DENVER – The Black Forest fire toll escalated Monday to 502 homes destroyed, two deaths and more than $5.5 million in federal costs alone. The worst fire in Colorado’s history sparked criticisms of Gov. John Hickenlooper and the Democrat-controlled legislature for kicking a state-owned fleet of firefighting planes off the list of funding priorities.
Senate Bill 245, a bipartisan proposal sponsored by Sens. Steve King (R-Grand Junction) and Cheri Jahn (D-Wheat Ridge) with Rep. Bob Gardner (R-Colorado Springs), was dubbed the “paper airplane” measure after Democrats deemed the firefighting fleet was not a high funding priority. The governor remained silent, refusing to take a decisive leadership role in the plan.
But, the issue may be put back on the table Thursday when the Joint Budget Committee meets, said Sen. Kent Lambert (R-Colorado Springs), whose district includes the ravaged Black Forest community where more than more than 400,000 people were evacuated after the fire erupted June 11.
“After the cool, wet March and April we had, yesterday was just a bad day,” said Hickenlooper on KOA’s Mike Rosen show. “We have seven fires burning right now – obviously the worst one is in Black Forest in El Paso County.”
“Somewhere between and 60 and 100 homes have burned – that’s all in one day,” said the governor. “It started as a grass fire but with that high wind, with it this dry, unless you can get there in that first hour or two hours, it’s very hard to battle this fire.”
His words underscored the purpose of the measure to establish the Colorado Firefighting Air Corps in the division of Fire Prevention and Control of the Department of Public Safety. The fleet would include air tankers that could be dispatched within 20 minutes of notification.
The fleet plan, which would have cost an estimated $17.5 million, has now been postponed for two years – if it flies in the legislature at all.
The state spent more than $40 million last year fighting fires over 300 days that included the Lower North Fork Fire near Evergreen, Waldo Canyon Fire in Colorado Springs, the High Park Fire west of Fort Collins, the Weber Fire near Durango and The Little Sand Fire near Pagosa Springs. The fires destroyed more than 550 homes, dozens of structures and killed three people in 2012.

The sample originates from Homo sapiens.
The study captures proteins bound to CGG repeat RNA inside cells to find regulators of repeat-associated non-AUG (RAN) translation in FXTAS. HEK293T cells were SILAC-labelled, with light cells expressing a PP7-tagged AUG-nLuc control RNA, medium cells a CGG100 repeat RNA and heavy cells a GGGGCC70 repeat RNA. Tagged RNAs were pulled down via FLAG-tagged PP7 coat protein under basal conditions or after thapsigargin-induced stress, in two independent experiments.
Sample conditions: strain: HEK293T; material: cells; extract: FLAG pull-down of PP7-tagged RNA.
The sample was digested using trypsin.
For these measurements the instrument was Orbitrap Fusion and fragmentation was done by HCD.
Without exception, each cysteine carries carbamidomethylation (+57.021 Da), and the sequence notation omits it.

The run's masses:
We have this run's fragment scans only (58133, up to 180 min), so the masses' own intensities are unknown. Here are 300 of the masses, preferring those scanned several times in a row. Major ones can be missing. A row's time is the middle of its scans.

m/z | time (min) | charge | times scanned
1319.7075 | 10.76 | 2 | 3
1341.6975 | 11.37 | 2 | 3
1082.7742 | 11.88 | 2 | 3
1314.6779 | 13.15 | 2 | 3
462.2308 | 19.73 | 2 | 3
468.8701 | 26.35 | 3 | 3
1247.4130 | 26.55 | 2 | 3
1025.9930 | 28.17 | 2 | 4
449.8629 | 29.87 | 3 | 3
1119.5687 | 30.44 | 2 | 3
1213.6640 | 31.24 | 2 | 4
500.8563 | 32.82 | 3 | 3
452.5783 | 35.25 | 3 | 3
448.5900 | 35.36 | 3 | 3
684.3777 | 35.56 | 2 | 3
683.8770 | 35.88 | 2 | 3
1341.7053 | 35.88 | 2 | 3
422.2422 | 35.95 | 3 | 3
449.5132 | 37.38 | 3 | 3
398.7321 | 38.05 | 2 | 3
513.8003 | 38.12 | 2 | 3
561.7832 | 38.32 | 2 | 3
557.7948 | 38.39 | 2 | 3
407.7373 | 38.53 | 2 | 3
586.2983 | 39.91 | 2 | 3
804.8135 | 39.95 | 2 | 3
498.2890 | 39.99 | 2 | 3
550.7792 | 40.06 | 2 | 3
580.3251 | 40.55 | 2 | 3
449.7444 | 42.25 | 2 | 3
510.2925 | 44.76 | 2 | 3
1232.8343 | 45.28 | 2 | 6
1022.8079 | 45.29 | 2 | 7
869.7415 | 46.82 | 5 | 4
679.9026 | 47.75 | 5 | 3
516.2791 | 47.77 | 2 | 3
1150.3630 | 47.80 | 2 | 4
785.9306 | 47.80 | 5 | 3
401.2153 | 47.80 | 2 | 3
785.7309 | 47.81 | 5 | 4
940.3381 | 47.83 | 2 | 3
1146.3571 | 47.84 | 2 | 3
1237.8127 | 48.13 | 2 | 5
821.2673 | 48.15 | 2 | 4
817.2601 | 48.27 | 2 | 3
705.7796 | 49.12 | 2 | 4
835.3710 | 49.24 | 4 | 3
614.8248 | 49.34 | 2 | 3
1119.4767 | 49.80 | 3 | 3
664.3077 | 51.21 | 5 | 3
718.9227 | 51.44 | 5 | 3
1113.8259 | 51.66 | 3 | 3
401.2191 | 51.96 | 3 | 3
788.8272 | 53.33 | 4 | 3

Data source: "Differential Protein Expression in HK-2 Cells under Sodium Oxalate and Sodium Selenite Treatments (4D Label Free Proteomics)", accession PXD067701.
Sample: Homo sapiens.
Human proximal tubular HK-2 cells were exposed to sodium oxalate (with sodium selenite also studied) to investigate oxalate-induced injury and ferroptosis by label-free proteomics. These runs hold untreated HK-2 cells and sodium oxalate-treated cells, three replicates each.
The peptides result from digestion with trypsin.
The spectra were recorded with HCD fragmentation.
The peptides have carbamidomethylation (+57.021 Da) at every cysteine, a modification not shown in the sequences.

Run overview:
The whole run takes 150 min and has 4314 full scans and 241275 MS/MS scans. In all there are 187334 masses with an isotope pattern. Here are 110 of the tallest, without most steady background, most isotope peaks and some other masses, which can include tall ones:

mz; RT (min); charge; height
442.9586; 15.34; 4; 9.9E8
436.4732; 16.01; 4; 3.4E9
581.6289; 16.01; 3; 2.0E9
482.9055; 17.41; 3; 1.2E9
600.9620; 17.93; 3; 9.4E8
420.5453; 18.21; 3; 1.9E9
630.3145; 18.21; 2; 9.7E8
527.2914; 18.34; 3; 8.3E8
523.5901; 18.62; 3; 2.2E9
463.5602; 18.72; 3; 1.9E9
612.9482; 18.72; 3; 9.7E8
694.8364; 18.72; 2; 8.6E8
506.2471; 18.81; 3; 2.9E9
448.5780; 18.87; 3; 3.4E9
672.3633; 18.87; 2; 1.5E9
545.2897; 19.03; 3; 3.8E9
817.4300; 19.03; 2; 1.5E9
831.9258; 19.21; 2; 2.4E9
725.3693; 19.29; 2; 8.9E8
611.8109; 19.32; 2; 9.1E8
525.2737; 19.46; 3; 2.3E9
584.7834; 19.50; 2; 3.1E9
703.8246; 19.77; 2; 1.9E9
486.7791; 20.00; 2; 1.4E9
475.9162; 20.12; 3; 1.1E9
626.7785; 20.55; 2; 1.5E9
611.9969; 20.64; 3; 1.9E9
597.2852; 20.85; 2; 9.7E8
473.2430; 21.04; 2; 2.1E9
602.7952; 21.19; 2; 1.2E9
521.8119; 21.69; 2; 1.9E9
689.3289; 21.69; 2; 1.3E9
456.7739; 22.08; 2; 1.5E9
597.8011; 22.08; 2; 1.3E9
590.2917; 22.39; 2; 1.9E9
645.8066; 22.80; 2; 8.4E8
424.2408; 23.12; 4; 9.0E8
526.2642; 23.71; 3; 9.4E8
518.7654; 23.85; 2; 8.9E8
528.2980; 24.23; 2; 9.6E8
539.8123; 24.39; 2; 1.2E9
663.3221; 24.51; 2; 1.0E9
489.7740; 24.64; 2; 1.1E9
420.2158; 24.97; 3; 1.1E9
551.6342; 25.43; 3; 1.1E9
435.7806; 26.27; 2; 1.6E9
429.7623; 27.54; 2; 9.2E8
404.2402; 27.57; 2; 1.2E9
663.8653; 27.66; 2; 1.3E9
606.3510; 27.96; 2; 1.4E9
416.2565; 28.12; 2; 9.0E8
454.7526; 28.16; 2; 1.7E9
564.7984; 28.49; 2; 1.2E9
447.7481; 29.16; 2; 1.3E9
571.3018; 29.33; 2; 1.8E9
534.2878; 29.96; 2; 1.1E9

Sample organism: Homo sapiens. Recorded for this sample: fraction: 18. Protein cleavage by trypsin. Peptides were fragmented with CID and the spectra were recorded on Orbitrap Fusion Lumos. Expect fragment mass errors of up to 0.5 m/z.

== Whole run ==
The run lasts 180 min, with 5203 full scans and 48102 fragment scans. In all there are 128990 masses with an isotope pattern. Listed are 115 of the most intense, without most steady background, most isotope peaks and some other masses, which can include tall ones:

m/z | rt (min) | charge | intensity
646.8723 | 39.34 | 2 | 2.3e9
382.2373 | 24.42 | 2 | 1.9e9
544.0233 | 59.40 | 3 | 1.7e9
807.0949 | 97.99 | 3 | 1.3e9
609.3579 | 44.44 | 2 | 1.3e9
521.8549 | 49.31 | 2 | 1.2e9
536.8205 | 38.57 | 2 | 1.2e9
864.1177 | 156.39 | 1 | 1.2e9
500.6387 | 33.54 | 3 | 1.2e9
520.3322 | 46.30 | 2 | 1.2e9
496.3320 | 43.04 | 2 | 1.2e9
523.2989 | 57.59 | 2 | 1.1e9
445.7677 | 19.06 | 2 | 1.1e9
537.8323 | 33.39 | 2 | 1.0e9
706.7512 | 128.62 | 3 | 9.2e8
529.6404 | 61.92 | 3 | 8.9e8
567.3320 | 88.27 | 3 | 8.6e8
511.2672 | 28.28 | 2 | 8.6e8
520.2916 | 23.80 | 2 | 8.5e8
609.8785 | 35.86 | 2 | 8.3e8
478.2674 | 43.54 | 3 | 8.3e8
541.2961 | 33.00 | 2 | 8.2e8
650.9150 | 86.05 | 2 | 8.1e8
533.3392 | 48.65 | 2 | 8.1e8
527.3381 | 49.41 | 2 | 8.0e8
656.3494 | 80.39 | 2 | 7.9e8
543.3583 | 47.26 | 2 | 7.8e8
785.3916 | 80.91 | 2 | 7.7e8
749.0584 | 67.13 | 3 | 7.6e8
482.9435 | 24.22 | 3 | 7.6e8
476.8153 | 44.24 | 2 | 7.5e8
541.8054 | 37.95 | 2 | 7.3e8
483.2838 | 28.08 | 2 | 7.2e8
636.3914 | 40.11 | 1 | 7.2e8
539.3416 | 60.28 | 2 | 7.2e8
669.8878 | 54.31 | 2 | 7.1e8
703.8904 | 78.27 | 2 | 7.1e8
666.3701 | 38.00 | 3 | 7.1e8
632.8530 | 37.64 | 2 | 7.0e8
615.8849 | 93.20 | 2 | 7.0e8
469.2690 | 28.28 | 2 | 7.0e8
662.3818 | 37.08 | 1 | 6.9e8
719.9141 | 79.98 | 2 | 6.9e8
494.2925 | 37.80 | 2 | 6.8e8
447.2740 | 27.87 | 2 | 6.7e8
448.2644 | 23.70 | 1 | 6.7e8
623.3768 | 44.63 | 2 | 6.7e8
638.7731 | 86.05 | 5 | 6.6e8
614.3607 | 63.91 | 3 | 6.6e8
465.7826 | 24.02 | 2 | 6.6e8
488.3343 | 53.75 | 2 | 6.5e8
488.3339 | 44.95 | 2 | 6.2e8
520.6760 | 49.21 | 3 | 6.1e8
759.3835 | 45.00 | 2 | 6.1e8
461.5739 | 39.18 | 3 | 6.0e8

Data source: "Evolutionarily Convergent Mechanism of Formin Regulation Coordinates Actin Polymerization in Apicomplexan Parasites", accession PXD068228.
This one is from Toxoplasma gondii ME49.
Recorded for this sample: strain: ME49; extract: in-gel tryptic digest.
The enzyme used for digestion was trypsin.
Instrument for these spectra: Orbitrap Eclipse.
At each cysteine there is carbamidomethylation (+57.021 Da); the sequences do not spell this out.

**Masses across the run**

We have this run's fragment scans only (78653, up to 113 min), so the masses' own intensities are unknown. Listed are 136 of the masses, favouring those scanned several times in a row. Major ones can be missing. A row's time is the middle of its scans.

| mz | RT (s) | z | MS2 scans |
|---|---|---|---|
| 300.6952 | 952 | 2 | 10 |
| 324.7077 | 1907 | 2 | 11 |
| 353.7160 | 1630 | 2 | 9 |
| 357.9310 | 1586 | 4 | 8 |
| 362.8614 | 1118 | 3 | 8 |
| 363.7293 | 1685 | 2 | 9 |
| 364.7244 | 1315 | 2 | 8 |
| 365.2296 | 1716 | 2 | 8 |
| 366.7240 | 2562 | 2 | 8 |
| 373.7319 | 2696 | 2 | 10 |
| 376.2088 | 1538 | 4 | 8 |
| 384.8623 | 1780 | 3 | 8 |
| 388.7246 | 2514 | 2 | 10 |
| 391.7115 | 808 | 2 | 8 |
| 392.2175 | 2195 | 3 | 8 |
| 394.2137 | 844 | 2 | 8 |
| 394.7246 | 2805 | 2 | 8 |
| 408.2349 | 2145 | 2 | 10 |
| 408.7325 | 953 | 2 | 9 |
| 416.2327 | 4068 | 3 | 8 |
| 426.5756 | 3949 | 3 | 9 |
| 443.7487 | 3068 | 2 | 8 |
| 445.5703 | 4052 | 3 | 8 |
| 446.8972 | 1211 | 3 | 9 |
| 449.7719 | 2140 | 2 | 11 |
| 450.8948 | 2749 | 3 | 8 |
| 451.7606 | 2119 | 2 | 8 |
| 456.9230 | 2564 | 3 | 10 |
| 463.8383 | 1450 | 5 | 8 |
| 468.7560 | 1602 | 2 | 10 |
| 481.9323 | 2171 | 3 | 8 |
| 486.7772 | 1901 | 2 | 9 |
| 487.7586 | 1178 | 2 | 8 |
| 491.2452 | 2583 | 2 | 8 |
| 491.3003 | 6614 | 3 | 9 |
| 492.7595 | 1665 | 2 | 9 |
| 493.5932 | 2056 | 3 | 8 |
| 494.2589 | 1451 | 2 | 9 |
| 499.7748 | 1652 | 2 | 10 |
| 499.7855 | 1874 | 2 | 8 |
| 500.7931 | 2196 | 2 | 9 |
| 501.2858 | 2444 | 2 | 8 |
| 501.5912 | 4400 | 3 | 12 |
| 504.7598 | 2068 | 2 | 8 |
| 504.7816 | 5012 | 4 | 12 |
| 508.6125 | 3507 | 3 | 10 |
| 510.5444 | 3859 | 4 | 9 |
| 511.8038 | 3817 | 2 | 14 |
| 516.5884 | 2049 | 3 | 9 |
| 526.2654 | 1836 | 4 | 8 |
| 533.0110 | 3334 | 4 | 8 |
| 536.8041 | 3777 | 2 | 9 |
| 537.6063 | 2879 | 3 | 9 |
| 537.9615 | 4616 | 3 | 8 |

This year, the state legislature passed measures that included compensation for some of the victims of the Lower North Fork Fire that was started by state-authorized fire burn, insurance reforms, tax incentives for fire mitigation efforts by property owners and thinning forests of trees damaged by pine beetles.
“We have about $11 million to trying to do forest improvement – a lot of preparation stuff,” said Hickenlooper.
“That’s not the way to go,” said King.
The effort to eradicate dead forest trees is an arduous process that takes years, King said. At least 70 percent of Colorado’s forest land is owned by the federal government which has not taken proactive measures to manage them.
The dead trees, King said, pose the greatest fire risk to communities nestled in the hillsides of urban centers and the mountains.
“This is a clear and present danger in our state,” said King. “The longer we wait and the lack of direction puts health, property and our economy at risk.”
But, as a member of the minority party, King had little influence on the “priorities and choices” for funding programs during the legislative session.
“The bottom line is the Democrat majority had plans for that money,” said King, who plans to resurrect funding an air fleet next year.
Funding for SB 245 was rejected by both the Senate and House appropriation committees.
Forest tree “mitigation is an important priority and what we’re doing with forest health… the governor (said) this year is important work,” said Sen. Pat Steadman (D-Denver), who passed the amendment to gut funding the air fleet.
“If that prevents some fires or prevents them from growing to the size that we saw last summer, that’s a good thing,” declared Steadman. “That $10 million is the correct priority.”
King said he’d talked to the governor’s staff about the bill to establish a state firefighting air corps since last year, but Hickenlooper was never available to talk about it.
“It’s irresponsible,” countered Sen. Ted Harvey (R-Highlands Ranch). “If the governor is going to abdicate his role in protecting the citizens of Colorado, then the legislature should do it.”
The prolonged drought, Harvey predicted could cause a “devastating fire year.”
The “paper airplane” measure – without funding – was quietly signed into law by Hickenlooper.
“(This) is just window dressing and patting ourselves on the back, saying ‘Woo-hoo! we care,’ but not enough to actually do something,” said Sen. Scott Renfroe (R-Greeley). “It’s appalling.”
Sen. Greg Brophy (R-Wray) suggested funding the air corps with a portion of the $18 million slated for land conservation fund rebates.
“What good is open space if it burns?” asked Brophy.
Additional funding priorities approved by the Democrat-dominated legislature with the governor’s nod include:
- $6.6 million for the governor’s Energy Office – including the new Climate Control Czar – despite being unable to justify its expenditure of $252 million over a 5-year period;
- $4.6 million to expand Medicaid eligibility;
- $3.3 million to protect wildlife habitat;
- $2.8 million for the governor’s $10 million Fort Lyon homeless drug and alcohol treatment center;
- $1.8 million to implement background checks for gun exchanges;
- $1.8 million to grant illegal immigrants in-state college tuition and state-issued driver’s licenses;
- $1.3 million for the Voter Reform Act, which some predict will lead to a spike in election fraud